Most law schools require you to submit a personal statement when you apply. Some schools make a specific request (e.g. write 250 words on “why you want to go to law school”), while others leave the length, subject and format up to you. Use these guidelines to write the best law school application personal statement you can.
1. Remember the goal. This is your chance to make your application stronger and give the admissions committee
any information that is not available elsewhere in your application or in the LSDAS
Report. Law schools want evidence of academic and professional ability and commitment
to law school. Your goal is to become a “real person” who stands out on the page.
2. Do not repeat information included elsewhere in your application. You shouldn’t repeat things that are obvious from your transcript and the LSDAS Report, such as GPA, the school from which you graduated or your major unless it is in context. For example, “I majored in writing for new media to take advantage of my strong writing skills and my interest in how law and social media connect.”
3. Emphasize the positive. Avoid trying to explain away every weakness in your grades. Point out the strengths in your academic record. However, if there was something notable that caused a gap in your record, you should briefly state that—such as death of a parent, theft/burglary from your apartment or significant illness.
4. Include evidence of unique experiences, honors and awards. You’ll want to include information on unusual experiences, qualities, awards, scholarships or fellowships. Significant events in your life that changed its course or particular hardships that you have overcome might be the basis for the statement’s theme.
5. Point out extracurricular activities that link to the law or law school. Be specific about how activities and/or memberships have developed and used skills that law schools want.
6. Avoid philosophizing too much about the law, the state of the world or why the legal system needs change. However, a brief common sense statement of your personal philosophy may be good to include.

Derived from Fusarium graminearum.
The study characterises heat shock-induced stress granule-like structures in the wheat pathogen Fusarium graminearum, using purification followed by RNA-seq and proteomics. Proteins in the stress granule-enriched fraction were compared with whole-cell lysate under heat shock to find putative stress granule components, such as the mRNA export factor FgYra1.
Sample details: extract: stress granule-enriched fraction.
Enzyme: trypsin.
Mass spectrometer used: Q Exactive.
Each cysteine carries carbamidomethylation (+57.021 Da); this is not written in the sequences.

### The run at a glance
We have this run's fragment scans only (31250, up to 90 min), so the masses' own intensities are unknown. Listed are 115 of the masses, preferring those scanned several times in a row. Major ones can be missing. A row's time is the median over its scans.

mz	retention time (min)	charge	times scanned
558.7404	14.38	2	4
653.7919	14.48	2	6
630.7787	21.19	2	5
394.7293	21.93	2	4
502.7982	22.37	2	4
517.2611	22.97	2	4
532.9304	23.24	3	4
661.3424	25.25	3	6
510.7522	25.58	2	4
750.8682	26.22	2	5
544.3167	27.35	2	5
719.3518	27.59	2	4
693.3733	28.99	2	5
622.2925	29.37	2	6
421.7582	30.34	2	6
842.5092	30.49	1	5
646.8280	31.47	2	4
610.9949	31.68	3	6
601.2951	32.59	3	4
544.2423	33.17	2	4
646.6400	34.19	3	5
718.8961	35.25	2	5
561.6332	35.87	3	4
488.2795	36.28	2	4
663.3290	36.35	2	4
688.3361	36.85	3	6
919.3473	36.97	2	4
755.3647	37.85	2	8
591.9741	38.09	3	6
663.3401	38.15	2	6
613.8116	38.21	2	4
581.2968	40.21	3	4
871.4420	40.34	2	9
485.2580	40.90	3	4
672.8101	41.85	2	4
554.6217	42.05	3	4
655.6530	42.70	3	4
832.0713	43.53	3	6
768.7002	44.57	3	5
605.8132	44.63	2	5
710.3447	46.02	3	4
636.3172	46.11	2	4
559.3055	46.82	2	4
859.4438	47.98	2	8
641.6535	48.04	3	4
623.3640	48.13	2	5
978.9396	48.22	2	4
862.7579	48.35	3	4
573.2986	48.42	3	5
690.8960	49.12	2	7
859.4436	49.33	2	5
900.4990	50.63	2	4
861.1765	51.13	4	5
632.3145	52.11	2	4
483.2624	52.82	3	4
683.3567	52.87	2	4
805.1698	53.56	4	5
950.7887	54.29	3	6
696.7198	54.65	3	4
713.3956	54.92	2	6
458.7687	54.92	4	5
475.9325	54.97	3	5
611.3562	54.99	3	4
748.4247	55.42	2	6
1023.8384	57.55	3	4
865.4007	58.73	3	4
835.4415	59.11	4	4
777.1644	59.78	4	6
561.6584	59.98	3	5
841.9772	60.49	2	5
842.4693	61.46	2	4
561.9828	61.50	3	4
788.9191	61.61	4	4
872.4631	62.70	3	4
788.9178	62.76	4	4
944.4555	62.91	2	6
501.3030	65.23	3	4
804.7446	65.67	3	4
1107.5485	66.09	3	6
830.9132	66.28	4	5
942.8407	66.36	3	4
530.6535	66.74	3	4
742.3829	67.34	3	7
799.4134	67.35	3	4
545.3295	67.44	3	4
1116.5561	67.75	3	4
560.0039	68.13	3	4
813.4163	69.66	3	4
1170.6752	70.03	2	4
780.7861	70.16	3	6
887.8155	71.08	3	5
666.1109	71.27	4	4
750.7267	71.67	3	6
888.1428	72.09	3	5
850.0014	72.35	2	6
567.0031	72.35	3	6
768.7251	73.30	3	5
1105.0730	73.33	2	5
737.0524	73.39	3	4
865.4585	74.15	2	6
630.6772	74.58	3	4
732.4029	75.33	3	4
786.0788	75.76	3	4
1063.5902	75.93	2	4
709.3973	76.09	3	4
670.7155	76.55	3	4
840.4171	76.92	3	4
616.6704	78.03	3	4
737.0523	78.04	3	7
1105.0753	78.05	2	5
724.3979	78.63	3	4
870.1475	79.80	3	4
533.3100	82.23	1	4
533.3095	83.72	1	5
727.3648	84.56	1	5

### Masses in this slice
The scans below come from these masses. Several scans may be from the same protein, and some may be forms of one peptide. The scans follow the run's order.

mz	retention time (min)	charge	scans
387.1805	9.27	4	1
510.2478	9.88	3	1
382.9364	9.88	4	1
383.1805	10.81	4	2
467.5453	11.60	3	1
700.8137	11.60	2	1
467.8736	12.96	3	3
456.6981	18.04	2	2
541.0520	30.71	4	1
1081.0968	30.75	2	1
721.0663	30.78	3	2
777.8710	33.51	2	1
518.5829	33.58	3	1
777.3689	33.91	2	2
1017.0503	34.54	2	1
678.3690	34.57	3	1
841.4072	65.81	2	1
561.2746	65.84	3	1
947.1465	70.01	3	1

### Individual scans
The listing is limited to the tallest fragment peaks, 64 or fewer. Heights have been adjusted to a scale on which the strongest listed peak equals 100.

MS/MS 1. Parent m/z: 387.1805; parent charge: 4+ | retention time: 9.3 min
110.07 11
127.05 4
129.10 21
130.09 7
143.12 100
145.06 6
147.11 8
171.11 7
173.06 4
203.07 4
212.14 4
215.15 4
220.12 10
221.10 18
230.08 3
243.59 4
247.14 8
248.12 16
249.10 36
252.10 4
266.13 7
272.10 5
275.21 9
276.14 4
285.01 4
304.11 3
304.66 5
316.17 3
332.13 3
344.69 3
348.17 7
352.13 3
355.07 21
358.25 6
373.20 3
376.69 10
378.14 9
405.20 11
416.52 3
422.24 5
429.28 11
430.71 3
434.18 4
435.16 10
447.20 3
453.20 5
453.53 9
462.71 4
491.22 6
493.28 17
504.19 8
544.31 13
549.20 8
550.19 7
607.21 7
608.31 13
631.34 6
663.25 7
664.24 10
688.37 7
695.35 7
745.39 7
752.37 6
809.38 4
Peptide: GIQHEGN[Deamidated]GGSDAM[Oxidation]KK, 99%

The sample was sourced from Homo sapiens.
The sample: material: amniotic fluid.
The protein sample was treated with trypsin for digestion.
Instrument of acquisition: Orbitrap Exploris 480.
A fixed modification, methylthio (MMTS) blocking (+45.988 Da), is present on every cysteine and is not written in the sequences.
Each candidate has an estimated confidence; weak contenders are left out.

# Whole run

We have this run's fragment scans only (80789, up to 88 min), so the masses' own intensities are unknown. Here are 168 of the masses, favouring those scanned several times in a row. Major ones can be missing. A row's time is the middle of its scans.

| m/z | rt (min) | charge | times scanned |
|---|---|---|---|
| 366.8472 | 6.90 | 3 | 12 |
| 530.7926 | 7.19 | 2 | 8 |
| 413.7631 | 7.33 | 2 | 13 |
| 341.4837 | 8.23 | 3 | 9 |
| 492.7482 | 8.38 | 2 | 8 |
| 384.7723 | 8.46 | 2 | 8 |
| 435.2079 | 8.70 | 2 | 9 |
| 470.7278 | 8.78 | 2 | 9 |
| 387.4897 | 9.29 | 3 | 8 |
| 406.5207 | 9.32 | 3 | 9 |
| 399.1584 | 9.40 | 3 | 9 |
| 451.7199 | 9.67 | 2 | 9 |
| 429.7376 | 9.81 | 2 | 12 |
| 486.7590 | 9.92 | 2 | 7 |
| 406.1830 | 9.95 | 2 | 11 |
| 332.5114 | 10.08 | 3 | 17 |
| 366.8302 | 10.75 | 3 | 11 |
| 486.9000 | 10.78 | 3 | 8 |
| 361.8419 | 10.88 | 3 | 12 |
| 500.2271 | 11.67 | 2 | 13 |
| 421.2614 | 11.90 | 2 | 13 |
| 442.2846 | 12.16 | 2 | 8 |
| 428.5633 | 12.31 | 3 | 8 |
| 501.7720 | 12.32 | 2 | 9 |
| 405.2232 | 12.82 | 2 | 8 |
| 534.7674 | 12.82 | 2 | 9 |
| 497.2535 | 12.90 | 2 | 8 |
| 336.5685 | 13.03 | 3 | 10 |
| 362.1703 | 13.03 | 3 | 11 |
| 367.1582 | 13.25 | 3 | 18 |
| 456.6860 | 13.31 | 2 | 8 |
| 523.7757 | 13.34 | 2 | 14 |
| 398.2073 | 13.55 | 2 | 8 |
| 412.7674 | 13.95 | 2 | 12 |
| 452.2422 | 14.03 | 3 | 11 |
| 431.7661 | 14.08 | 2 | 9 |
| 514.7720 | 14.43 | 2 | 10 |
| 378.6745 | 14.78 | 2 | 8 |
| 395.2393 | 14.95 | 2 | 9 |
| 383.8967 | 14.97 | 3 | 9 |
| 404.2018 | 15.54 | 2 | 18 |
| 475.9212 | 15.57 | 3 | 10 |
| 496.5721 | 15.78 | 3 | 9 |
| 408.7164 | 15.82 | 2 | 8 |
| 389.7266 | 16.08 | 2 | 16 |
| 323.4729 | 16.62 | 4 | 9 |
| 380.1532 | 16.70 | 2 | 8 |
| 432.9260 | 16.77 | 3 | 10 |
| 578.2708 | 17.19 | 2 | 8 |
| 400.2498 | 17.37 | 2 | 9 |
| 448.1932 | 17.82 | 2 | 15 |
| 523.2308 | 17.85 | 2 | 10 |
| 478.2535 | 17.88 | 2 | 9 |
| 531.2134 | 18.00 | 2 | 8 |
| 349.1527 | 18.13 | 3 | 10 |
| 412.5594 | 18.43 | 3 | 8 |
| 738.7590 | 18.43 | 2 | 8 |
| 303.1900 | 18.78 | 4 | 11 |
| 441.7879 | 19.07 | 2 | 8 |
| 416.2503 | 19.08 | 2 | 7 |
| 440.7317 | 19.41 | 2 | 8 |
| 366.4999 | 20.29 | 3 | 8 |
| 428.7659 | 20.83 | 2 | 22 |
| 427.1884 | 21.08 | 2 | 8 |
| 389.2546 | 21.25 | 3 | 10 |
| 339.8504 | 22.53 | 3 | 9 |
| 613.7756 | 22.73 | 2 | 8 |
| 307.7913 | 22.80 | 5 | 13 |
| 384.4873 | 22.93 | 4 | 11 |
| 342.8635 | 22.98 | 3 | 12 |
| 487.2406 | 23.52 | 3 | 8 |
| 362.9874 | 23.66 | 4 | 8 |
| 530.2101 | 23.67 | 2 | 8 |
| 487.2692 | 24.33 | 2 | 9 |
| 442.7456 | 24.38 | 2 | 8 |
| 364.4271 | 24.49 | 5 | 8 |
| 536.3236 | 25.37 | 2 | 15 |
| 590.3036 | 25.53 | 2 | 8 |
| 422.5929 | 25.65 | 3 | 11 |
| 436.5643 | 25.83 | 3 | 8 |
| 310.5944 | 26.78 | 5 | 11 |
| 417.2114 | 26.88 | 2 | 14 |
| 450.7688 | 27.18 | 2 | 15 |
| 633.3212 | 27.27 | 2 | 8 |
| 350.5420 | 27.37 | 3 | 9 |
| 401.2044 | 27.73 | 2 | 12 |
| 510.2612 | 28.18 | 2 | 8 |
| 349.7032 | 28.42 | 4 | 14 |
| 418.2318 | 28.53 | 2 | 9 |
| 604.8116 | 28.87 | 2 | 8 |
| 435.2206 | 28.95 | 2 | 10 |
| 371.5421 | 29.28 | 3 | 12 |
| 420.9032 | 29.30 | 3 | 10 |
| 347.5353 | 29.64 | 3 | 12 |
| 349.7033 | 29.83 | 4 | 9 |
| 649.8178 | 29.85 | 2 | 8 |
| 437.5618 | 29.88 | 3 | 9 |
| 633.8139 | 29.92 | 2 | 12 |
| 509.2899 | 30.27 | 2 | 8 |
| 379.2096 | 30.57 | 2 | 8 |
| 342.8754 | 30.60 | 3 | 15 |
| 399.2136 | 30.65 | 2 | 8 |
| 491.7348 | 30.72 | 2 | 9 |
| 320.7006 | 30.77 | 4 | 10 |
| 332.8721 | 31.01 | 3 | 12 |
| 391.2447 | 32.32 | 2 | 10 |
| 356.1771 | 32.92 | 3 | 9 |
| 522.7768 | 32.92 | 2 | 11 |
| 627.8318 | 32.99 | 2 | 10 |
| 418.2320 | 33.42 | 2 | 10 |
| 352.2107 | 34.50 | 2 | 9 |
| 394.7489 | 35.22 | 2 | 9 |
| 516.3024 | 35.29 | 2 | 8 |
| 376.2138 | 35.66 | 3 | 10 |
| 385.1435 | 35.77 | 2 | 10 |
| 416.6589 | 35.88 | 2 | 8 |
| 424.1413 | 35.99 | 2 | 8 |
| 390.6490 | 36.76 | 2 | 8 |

7. Show, don’t tell. Do not say, “I believe in peace and want to end human trafficking.” Tell about what you have done that illustrates these values.
8. Write with respect. Avoid being too cute or clever. You want to be taken seriously, but also come across as someone with a balanced sense of human or natural personality.
9. Remember that your essay is a reflection your writing skills. Writing is one of the skills law schools most desire. If your essay is repetitive, difficult to follow, poorly organized or fails to make its point, it will hurt your application. Spelling, punctuation, word usage and grammar should be perfect. Don’t count on computer spell check (it doesn’t always catch a correctly spelled word that is used incorrectly.)
10. Revise your essay several times. This means that you should not wait until the last minute to write it! Also, remember your professors at Mount Mary are here to help—so ask for their suggestions for ways you can improve your personal statement after you’ve revised it and have a solid draft ready.
11. Read your statement aloud. Have a friend read it aloud to you. This can help you find areas that need clarification or revision.